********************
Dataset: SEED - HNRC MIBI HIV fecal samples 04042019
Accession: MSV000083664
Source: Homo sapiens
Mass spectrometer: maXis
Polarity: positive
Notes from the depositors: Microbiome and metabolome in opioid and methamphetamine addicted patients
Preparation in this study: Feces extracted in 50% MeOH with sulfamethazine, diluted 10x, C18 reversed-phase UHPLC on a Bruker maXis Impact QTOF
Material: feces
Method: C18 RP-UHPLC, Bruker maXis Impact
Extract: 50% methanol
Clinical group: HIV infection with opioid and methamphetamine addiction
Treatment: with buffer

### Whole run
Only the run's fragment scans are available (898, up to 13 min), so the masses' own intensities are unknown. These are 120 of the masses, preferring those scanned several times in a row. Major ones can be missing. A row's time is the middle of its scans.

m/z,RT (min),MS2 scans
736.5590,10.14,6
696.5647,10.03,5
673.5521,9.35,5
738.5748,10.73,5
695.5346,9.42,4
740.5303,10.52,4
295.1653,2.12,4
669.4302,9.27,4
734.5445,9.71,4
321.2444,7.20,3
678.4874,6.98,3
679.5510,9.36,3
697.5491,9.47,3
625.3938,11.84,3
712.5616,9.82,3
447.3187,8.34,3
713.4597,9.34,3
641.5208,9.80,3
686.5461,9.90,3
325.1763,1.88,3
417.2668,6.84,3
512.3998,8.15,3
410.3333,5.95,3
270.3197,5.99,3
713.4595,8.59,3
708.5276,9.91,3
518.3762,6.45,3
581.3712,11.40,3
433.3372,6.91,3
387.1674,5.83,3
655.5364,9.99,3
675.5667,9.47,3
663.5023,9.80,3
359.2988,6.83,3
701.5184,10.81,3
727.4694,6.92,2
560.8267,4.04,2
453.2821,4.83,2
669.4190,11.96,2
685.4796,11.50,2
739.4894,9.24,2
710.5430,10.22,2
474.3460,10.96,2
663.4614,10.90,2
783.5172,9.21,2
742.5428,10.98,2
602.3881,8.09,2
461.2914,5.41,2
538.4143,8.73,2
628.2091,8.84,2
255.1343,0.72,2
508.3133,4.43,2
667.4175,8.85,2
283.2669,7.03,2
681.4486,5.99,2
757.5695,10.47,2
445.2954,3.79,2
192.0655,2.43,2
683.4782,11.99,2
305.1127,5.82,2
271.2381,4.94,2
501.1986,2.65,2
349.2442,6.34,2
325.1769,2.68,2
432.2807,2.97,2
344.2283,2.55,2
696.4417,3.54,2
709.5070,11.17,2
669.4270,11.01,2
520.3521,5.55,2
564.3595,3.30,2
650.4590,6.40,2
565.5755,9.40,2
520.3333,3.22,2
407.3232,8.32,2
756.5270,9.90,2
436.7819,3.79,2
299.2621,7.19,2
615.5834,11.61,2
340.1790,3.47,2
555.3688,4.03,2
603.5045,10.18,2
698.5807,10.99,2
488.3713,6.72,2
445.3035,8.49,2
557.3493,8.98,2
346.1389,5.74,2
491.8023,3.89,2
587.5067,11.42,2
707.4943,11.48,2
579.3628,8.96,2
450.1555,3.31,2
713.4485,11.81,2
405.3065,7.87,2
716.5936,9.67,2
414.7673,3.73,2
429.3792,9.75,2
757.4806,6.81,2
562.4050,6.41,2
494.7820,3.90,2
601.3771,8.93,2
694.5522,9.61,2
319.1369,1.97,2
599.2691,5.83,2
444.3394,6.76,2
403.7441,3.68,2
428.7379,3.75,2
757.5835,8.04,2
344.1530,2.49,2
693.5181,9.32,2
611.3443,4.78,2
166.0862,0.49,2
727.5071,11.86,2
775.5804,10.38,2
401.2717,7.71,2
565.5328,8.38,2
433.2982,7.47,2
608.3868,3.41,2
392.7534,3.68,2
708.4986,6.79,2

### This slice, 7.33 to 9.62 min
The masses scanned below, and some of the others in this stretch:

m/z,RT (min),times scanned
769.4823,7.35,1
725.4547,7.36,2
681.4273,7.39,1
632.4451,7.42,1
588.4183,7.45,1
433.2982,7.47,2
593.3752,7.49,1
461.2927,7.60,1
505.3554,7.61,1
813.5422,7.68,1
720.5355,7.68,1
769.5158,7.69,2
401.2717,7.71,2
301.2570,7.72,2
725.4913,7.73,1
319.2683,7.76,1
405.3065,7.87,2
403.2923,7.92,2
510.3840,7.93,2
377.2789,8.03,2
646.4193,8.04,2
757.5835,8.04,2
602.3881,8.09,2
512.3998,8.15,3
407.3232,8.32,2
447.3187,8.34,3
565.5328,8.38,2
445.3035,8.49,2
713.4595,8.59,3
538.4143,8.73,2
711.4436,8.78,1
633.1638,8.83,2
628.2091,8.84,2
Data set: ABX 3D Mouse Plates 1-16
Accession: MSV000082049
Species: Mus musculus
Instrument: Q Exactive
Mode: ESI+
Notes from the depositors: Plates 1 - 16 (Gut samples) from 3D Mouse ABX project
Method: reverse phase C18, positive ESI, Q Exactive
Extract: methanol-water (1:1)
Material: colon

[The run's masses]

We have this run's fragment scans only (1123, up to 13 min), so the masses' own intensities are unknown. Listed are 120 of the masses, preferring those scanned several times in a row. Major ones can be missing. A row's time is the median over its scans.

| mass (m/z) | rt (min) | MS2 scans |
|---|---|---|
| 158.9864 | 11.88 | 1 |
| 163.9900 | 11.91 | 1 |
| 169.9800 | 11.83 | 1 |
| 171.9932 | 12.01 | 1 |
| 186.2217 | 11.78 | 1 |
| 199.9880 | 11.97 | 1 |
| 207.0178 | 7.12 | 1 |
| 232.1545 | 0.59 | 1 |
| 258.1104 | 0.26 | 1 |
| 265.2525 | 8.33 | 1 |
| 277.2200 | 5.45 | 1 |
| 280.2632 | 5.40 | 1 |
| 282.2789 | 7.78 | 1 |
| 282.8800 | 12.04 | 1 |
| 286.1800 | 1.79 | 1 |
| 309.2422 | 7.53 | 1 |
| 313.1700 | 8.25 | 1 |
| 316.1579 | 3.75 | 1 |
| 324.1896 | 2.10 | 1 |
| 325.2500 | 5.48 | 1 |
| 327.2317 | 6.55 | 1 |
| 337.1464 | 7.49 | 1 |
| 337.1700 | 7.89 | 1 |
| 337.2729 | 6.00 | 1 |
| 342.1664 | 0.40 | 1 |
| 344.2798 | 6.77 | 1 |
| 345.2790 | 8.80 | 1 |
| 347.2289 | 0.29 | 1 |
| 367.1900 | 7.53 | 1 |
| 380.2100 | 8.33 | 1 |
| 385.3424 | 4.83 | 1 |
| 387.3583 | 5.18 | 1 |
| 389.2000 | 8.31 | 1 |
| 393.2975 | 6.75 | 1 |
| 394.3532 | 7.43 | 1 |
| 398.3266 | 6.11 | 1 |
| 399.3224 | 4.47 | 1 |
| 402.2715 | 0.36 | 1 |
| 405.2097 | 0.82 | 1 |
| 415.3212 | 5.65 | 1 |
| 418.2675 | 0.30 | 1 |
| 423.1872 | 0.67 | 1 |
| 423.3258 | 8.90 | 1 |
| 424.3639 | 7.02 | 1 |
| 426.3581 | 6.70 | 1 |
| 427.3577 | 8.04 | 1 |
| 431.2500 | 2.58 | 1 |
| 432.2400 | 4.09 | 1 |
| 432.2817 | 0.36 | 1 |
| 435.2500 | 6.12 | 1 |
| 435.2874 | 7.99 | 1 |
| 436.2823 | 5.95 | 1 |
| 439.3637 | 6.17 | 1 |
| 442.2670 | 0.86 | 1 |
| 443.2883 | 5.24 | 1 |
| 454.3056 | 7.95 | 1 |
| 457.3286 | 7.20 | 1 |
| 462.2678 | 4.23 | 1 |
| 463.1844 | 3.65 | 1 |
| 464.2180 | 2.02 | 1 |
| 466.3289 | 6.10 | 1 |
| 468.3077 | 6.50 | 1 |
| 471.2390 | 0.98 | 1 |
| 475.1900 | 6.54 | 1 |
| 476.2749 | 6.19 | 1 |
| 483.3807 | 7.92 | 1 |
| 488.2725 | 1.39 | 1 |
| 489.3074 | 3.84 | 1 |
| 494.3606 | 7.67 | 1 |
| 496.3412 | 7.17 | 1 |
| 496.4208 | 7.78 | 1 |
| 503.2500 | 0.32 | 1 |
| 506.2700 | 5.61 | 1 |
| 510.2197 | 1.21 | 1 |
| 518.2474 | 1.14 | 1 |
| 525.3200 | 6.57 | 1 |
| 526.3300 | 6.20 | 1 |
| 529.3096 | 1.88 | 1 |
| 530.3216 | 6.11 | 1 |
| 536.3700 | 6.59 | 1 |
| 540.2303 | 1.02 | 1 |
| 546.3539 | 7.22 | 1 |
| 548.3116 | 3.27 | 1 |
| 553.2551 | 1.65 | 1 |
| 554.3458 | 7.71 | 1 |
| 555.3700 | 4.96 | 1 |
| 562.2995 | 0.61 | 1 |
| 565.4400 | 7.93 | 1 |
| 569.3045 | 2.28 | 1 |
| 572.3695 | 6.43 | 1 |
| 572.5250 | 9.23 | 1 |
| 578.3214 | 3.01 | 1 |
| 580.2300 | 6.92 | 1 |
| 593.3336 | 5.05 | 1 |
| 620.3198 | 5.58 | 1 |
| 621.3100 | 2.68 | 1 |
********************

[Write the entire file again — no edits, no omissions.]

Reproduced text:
Dataset: SEED - HNRC MIBI HIV fecal samples 04042019
Accession: MSV000083664
Source: Homo sapiens
Mass spectrometer: maXis
Polarity: positive
Notes from the depositors: Microbiome and metabolome in opioid and methamphetamine addicted patients
Preparation in this study: Feces extracted in 50% MeOH with sulfamethazine, diluted 10x, C18 reversed-phase UHPLC on a Bruker maXis Impact QTOF
Material: feces
Method: C18 RP-UHPLC, Bruker maXis Impact
Extract: 50% methanol
Clinical group: HIV infection with opioid and methamphetamine addiction
Treatment: with buffer

### Whole run
Only the run's fragment scans are available (898, up to 13 min), so the masses' own intensities are unknown. These are 120 of the masses, preferring those scanned several times in a row. Major ones can be missing. A row's time is the middle of its scans.

m/z,RT (min),MS2 scans
736.5590,10.14,6
696.5647,10.03,5
673.5521,9.35,5
738.5748,10.73,5
695.5346,9.42,4
740.5303,10.52,4
295.1653,2.12,4
669.4302,9.27,4
734.5445,9.71,4
321.2444,7.20,3
678.4874,6.98,3
679.5510,9.36,3
697.5491,9.47,3
625.3938,11.84,3
712.5616,9.82,3
447.3187,8.34,3
713.4597,9.34,3
641.5208,9.80,3
686.5461,9.90,3
325.1763,1.88,3
417.2668,6.84,3
512.3998,8.15,3
410.3333,5.95,3
270.3197,5.99,3
713.4595,8.59,3
708.5276,9.91,3
518.3762,6.45,3
581.3712,11.40,3
433.3372,6.91,3
387.1674,5.83,3
655.5364,9.99,3
675.5667,9.47,3
663.5023,9.80,3
359.2988,6.83,3
701.5184,10.81,3
727.4694,6.92,2
560.8267,4.04,2
453.2821,4.83,2
669.4190,11.96,2
685.4796,11.50,2
739.4894,9.24,2
710.5430,10.22,2
474.3460,10.96,2
663.4614,10.90,2
783.5172,9.21,2
742.5428,10.98,2
602.3881,8.09,2
461.2914,5.41,2
538.4143,8.73,2
628.2091,8.84,2
255.1343,0.72,2
508.3133,4.43,2
667.4175,8.85,2
283.2669,7.03,2
681.4486,5.99,2
757.5695,10.47,2
445.2954,3.79,2
192.0655,2.43,2
683.4782,11.99,2
305.1127,5.82,2
271.2381,4.94,2
501.1986,2.65,2
349.2442,6.34,2
325.1769,2.68,2
432.2807,2.97,2
344.2283,2.55,2
696.4417,3.54,2
709.5070,11.17,2
669.4270,11.01,2
520.3521,5.55,2
564.3595,3.30,2
650.4590,6.40,2
565.5755,9.40,2
520.3333,3.22,2
407.3232,8.32,2
756.5270,9.90,2
436.7819,3.79,2
299.2621,7.19,2
615.5834,11.61,2
340.1790,3.47,2
555.3688,4.03,2
603.5045,10.18,2
698.5807,10.99,2
488.3713,6.72,2
445.3035,8.49,2
557.3493,8.98,2
346.1389,5.74,2
491.8023,3.89,2
587.5067,11.42,2
707.4943,11.48,2
579.3628,8.96,2
450.1555,3.31,2
713.4485,11.81,2
405.3065,7.87,2
716.5936,9.67,2
414.7673,3.73,2
429.3792,9.75,2
757.4806,6.81,2
562.4050,6.41,2
494.7820,3.90,2
601.3771,8.93,2
694.5522,9.61,2
319.1369,1.97,2
599.2691,5.83,2
444.3394,6.76,2
403.7441,3.68,2
428.7379,3.75,2
757.5835,8.04,2
344.1530,2.49,2
693.5181,9.32,2
611.3443,4.78,2
166.0862,0.49,2
727.5071,11.86,2
775.5804,10.38,2
401.2717,7.71,2
565.5328,8.38,2
433.2982,7.47,2
608.3868,3.41,2
392.7534,3.68,2
708.4986,6.79,2

### This slice, 7.33 to 9.62 min
The masses scanned below, and some of the others in this stretch:

m/z,RT (min),times scanned
769.4823,7.35,1
725.4547,7.36,2
681.4273,7.39,1
632.4451,7.42,1
588.4183,7.45,1
433.2982,7.47,2
593.3752,7.49,1
461.2927,7.60,1
505.3554,7.61,1
813.5422,7.68,1
720.5355,7.68,1
769.5158,7.69,2
401.2717,7.71,2
301.2570,7.72,2
725.4913,7.73,1
319.2683,7.76,1
405.3065,7.87,2
403.2923,7.92,2
510.3840,7.93,2
377.2789,8.03,2
646.4193,8.04,2
757.5835,8.04,2
602.3881,8.09,2
512.3998,8.15,3
407.3232,8.32,2
447.3187,8.34,3
565.5328,8.38,2
445.3035,8.49,2
713.4595,8.59,3
538.4143,8.73,2
711.4436,8.78,1
633.1638,8.83,2
628.2091,8.84,2
Data set: ABX 3D Mouse Plates 1-16
Accession: MSV000082049
Species: Mus musculus
Instrument: Q Exactive
Mode: ESI+
Notes from the depositors: Plates 1 - 16 (Gut samples) from 3D Mouse ABX project
Method: reverse phase C18, positive ESI, Q Exactive
Extract: methanol-water (1:1)
Material: colon

[The run's masses]

We have this run's fragment scans only (1123, up to 13 min), so the masses' own intensities are unknown. Listed are 120 of the masses, preferring those scanned several times in a row. Major ones can be missing. A row's time is the median over its scans.

| mass (m/z) | rt (min) | MS2 scans |
|---|---|---|
| 158.9864 | 11.88 | 1 |
| 163.9900 | 11.91 | 1 |
| 169.9800 | 11.83 | 1 |
| 171.9932 | 12.01 | 1 |
| 186.2217 | 11.78 | 1 |
| 199.9880 | 11.97 | 1 |
| 207.0178 | 7.12 | 1 |
| 232.1545 | 0.59 | 1 |
| 258.1104 | 0.26 | 1 |
| 265.2525 | 8.33 | 1 |
| 277.2200 | 5.45 | 1 |
| 280.2632 | 5.40 | 1 |
| 282.2789 | 7.78 | 1 |
| 282.8800 | 12.04 | 1 |
| 286.1800 | 1.79 | 1 |
| 309.2422 | 7.53 | 1 |
| 313.1700 | 8.25 | 1 |
| 316.1579 | 3.75 | 1 |
| 324.1896 | 2.10 | 1 |
| 325.2500 | 5.48 | 1 |
| 327.2317 | 6.55 | 1 |
| 337.1464 | 7.49 | 1 |
| 337.1700 | 7.89 | 1 |
| 337.2729 | 6.00 | 1 |
| 342.1664 | 0.40 | 1 |
| 344.2798 | 6.77 | 1 |
| 345.2790 | 8.80 | 1 |
| 347.2289 | 0.29 | 1 |
| 367.1900 | 7.53 | 1 |
| 380.2100 | 8.33 | 1 |
| 385.3424 | 4.83 | 1 |
| 387.3583 | 5.18 | 1 |
| 389.2000 | 8.31 | 1 |
| 393.2975 | 6.75 | 1 |
| 394.3532 | 7.43 | 1 |
| 398.3266 | 6.11 | 1 |
| 399.3224 | 4.47 | 1 |
| 402.2715 | 0.36 | 1 |
| 405.2097 | 0.82 | 1 |
| 415.3212 | 5.65 | 1 |
| 418.2675 | 0.30 | 1 |
| 423.1872 | 0.67 | 1 |
| 423.3258 | 8.90 | 1 |
| 424.3639 | 7.02 | 1 |
| 426.3581 | 6.70 | 1 |
| 427.3577 | 8.04 | 1 |
| 431.2500 | 2.58 | 1 |
| 432.2400 | 4.09 | 1 |
| 432.2817 | 0.36 | 1 |
| 435.2500 | 6.12 | 1 |
| 435.2874 | 7.99 | 1 |
| 436.2823 | 5.95 | 1 |
| 439.3637 | 6.17 | 1 |
| 442.2670 | 0.86 | 1 |
| 443.2883 | 5.24 | 1 |
| 454.3056 | 7.95 | 1 |
| 457.3286 | 7.20 | 1 |
| 462.2678 | 4.23 | 1 |
| 463.1844 | 3.65 | 1 |
| 464.2180 | 2.02 | 1 |
| 466.3289 | 6.10 | 1 |
| 468.3077 | 6.50 | 1 |
| 471.2390 | 0.98 | 1 |
| 475.1900 | 6.54 | 1 |
| 476.2749 | 6.19 | 1 |
| 483.3807 | 7.92 | 1 |
| 488.2725 | 1.39 | 1 |
| 489.3074 | 3.84 | 1 |
| 494.3606 | 7.67 | 1 |
| 496.3412 | 7.17 | 1 |
| 496.4208 | 7.78 | 1 |
| 503.2500 | 0.32 | 1 |
| 506.2700 | 5.61 | 1 |
| 510.2197 | 1.21 | 1 |
| 518.2474 | 1.14 | 1 |
| 525.3200 | 6.57 | 1 |
| 526.3300 | 6.20 | 1 |
| 529.3096 | 1.88 | 1 |
| 530.3216 | 6.11 | 1 |
| 536.3700 | 6.59 | 1 |
| 540.2303 | 1.02 | 1 |
| 546.3539 | 7.22 | 1 |
| 548.3116 | 3.27 | 1 |
| 553.2551 | 1.65 | 1 |
| 554.3458 | 7.71 | 1 |
| 555.3700 | 4.96 | 1 |
| 562.2995 | 0.61 | 1 |
| 565.4400 | 7.93 | 1 |
| 569.3045 | 2.28 | 1 |
| 572.3695 | 6.43 | 1 |
| 572.5250 | 9.23 | 1 |
| 578.3214 | 3.01 | 1 |
| 580.2300 | 6.92 | 1 |
| 593.3336 | 5.05 | 1 |
| 620.3198 | 5.58 | 1 |
| 621.3100 | 2.68 | 1 |